Keywords: new economic geography, endogenous expenditure shares, substitution effect
    JEL: O41 F43 R12
    Date: 2008
  8. By: Carina Hirsch; Giovanni Sulis
    Abstract: This paper analyses the growth effects of high levels of human capital at the industry level. By favouring technology adoption, human-capital-intensive industries grow faster compared to less human-capital-intensive industries in economies that have higher levels of human capital. Using data for nine macro sectors of manufacturing industries in the twenty Italian regions, the results show positive and significant effects of human capital levels and accumulation on value added growth. This result is robust to a series of sensitivity checks such as measures of productivity growth and different indicators of human capital. This finding is particularly important for Italy, as it has always had a model of industrial specialization focused on the traditional sectors which have a low content of technology and human capital.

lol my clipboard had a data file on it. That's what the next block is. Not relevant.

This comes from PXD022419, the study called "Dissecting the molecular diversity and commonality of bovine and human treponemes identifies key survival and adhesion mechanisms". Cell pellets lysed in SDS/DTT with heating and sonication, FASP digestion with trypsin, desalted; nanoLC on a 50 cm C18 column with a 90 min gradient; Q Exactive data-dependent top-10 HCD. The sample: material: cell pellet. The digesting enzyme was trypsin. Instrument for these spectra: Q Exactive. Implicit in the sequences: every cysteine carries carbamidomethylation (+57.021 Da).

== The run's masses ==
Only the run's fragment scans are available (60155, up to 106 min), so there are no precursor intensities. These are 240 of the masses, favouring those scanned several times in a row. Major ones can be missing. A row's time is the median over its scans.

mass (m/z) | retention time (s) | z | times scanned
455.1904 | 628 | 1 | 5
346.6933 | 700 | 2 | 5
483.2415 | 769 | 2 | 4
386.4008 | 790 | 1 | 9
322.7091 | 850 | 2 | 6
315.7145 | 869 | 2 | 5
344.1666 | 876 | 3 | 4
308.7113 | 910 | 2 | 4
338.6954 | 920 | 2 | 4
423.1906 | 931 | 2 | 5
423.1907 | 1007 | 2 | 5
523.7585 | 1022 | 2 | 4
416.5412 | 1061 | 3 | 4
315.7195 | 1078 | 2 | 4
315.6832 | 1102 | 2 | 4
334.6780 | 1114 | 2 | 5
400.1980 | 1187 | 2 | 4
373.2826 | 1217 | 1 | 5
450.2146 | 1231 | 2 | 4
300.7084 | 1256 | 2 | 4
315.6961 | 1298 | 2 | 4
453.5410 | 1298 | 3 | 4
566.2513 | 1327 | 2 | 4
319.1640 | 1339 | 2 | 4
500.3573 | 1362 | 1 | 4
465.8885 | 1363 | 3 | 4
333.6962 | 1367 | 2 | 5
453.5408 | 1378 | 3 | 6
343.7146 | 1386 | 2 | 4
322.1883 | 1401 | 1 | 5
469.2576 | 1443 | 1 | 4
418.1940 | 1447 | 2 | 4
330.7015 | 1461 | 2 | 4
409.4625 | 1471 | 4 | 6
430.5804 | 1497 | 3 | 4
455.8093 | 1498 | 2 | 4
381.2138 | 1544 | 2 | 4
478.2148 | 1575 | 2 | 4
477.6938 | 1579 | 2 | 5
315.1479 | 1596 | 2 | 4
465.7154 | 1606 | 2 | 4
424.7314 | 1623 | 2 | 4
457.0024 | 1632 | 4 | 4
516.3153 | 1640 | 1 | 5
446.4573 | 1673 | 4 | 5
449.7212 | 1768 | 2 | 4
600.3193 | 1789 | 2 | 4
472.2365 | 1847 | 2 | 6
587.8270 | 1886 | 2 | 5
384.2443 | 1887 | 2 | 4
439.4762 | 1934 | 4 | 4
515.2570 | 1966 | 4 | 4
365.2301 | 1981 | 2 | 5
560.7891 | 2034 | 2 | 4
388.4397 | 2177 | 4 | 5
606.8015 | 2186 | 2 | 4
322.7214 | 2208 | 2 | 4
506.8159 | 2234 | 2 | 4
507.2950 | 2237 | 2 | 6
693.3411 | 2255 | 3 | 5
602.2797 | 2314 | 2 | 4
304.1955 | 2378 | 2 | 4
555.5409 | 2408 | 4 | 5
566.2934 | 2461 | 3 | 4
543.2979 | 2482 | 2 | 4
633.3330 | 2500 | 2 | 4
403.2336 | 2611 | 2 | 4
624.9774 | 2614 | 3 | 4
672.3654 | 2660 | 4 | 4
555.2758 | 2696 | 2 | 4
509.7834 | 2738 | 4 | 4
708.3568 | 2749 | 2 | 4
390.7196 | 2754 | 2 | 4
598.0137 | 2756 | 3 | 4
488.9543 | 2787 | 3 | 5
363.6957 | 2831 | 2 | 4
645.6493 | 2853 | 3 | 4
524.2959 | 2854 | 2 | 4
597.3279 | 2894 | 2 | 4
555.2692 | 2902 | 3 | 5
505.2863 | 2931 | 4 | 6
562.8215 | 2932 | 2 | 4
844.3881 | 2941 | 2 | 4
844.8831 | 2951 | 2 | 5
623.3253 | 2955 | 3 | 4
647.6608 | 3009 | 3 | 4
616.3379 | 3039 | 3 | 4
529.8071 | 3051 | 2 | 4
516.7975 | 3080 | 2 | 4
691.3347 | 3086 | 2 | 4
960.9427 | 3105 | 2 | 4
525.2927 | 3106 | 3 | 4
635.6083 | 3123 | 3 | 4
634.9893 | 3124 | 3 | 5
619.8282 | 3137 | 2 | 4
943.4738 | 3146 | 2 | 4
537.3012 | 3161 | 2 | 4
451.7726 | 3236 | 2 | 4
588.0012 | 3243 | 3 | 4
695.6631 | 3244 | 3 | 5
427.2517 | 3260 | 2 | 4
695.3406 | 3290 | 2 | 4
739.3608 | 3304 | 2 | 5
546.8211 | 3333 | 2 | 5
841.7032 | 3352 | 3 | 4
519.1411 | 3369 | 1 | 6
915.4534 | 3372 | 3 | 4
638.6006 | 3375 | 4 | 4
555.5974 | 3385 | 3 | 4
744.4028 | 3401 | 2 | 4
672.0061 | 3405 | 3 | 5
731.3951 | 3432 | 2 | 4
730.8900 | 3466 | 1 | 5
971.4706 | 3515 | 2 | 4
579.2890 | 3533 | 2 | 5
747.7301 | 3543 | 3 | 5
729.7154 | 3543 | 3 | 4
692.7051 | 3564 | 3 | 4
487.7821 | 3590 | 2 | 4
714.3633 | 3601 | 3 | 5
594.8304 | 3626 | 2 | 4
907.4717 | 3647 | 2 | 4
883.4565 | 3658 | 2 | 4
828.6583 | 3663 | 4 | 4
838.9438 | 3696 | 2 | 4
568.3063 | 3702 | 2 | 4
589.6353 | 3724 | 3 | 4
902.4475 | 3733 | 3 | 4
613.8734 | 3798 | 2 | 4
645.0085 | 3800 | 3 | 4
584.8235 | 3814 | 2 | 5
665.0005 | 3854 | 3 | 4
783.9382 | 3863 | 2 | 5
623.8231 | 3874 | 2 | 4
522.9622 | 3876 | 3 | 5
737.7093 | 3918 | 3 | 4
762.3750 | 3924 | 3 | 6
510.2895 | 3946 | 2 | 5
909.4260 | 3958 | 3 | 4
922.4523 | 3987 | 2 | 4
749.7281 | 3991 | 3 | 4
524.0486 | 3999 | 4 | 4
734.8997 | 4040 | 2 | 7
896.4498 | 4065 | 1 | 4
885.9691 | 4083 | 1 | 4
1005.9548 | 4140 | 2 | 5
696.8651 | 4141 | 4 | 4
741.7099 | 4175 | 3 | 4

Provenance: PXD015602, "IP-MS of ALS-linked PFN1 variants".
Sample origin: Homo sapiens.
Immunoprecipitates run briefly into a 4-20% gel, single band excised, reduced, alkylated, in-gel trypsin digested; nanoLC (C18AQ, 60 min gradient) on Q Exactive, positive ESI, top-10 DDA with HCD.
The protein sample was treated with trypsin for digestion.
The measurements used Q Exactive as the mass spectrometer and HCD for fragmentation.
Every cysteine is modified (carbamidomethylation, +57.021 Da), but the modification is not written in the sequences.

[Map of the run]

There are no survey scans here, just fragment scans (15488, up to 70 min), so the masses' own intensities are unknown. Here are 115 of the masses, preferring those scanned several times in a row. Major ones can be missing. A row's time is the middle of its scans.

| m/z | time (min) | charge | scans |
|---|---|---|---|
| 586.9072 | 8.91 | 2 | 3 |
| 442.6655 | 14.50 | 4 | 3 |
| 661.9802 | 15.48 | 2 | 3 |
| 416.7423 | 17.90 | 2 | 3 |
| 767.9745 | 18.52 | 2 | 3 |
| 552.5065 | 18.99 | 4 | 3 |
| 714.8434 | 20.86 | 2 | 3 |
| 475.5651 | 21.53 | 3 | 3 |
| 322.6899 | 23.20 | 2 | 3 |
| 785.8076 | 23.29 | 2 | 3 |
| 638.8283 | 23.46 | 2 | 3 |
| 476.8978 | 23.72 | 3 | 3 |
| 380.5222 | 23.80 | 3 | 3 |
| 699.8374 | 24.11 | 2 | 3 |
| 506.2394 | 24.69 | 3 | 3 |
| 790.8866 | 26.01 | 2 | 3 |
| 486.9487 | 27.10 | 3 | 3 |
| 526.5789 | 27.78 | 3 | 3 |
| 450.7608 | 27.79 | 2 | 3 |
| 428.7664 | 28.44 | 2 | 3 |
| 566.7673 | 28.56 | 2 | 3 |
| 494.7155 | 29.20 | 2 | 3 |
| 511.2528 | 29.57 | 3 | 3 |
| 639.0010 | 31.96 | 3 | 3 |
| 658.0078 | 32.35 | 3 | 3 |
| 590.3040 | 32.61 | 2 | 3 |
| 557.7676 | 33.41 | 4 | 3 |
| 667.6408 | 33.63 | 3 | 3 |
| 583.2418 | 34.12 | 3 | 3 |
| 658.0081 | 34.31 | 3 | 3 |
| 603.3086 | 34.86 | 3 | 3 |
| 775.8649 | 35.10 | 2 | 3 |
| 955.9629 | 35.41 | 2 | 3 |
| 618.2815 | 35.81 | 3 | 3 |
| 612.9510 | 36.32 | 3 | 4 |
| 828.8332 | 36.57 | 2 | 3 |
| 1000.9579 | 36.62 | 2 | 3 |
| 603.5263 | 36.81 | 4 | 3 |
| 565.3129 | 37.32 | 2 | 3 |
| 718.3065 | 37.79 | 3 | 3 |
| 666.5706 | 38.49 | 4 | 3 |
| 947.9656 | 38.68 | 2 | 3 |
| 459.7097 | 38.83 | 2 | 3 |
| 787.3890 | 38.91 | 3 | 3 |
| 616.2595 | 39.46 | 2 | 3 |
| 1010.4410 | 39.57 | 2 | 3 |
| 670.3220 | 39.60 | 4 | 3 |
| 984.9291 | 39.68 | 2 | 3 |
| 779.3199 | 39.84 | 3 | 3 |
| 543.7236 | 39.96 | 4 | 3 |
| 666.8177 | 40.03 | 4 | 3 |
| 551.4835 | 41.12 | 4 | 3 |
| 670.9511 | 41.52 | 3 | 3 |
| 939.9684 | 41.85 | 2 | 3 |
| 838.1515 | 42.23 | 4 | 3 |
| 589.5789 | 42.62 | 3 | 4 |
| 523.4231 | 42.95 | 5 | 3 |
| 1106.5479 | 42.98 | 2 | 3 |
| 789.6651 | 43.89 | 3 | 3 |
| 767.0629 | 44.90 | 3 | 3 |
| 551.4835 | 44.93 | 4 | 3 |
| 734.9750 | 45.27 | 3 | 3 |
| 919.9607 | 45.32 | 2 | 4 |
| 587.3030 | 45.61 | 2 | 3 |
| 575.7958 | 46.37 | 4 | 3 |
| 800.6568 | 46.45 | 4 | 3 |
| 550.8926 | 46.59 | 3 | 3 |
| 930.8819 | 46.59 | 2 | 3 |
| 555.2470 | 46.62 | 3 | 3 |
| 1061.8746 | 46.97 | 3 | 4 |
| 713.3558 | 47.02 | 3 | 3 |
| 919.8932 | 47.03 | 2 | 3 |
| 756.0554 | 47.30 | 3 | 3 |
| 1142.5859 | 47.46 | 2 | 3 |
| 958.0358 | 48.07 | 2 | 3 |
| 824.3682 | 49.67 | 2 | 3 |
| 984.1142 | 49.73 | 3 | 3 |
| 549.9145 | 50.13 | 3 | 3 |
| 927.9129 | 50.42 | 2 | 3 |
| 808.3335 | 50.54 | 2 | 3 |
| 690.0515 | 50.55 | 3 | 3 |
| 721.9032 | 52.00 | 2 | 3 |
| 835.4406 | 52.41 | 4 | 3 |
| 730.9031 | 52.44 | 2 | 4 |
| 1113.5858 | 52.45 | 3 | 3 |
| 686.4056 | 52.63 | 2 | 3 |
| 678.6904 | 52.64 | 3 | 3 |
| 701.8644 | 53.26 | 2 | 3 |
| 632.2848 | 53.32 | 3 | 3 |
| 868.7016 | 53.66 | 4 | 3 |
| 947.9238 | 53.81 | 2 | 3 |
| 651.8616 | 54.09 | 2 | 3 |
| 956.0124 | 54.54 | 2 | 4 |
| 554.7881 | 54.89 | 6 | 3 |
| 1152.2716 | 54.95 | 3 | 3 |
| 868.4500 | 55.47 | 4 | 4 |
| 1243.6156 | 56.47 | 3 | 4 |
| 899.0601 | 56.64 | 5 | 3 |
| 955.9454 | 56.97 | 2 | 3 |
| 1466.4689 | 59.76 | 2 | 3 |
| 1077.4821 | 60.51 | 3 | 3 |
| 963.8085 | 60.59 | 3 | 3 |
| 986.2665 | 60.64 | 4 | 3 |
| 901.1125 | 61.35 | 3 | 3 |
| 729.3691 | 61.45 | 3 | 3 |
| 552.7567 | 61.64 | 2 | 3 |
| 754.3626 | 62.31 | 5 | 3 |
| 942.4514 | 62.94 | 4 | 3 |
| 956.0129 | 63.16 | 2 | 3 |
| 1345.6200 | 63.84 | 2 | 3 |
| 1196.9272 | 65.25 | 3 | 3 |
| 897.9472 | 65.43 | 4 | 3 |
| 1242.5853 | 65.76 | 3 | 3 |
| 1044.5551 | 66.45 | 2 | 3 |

Keywords: Growth, Human Capital, Technology Adoption, Regions, Sectors, Italy.
    JEL: O47 R11
    Date: 2008
  9. By: Joseph Gyourko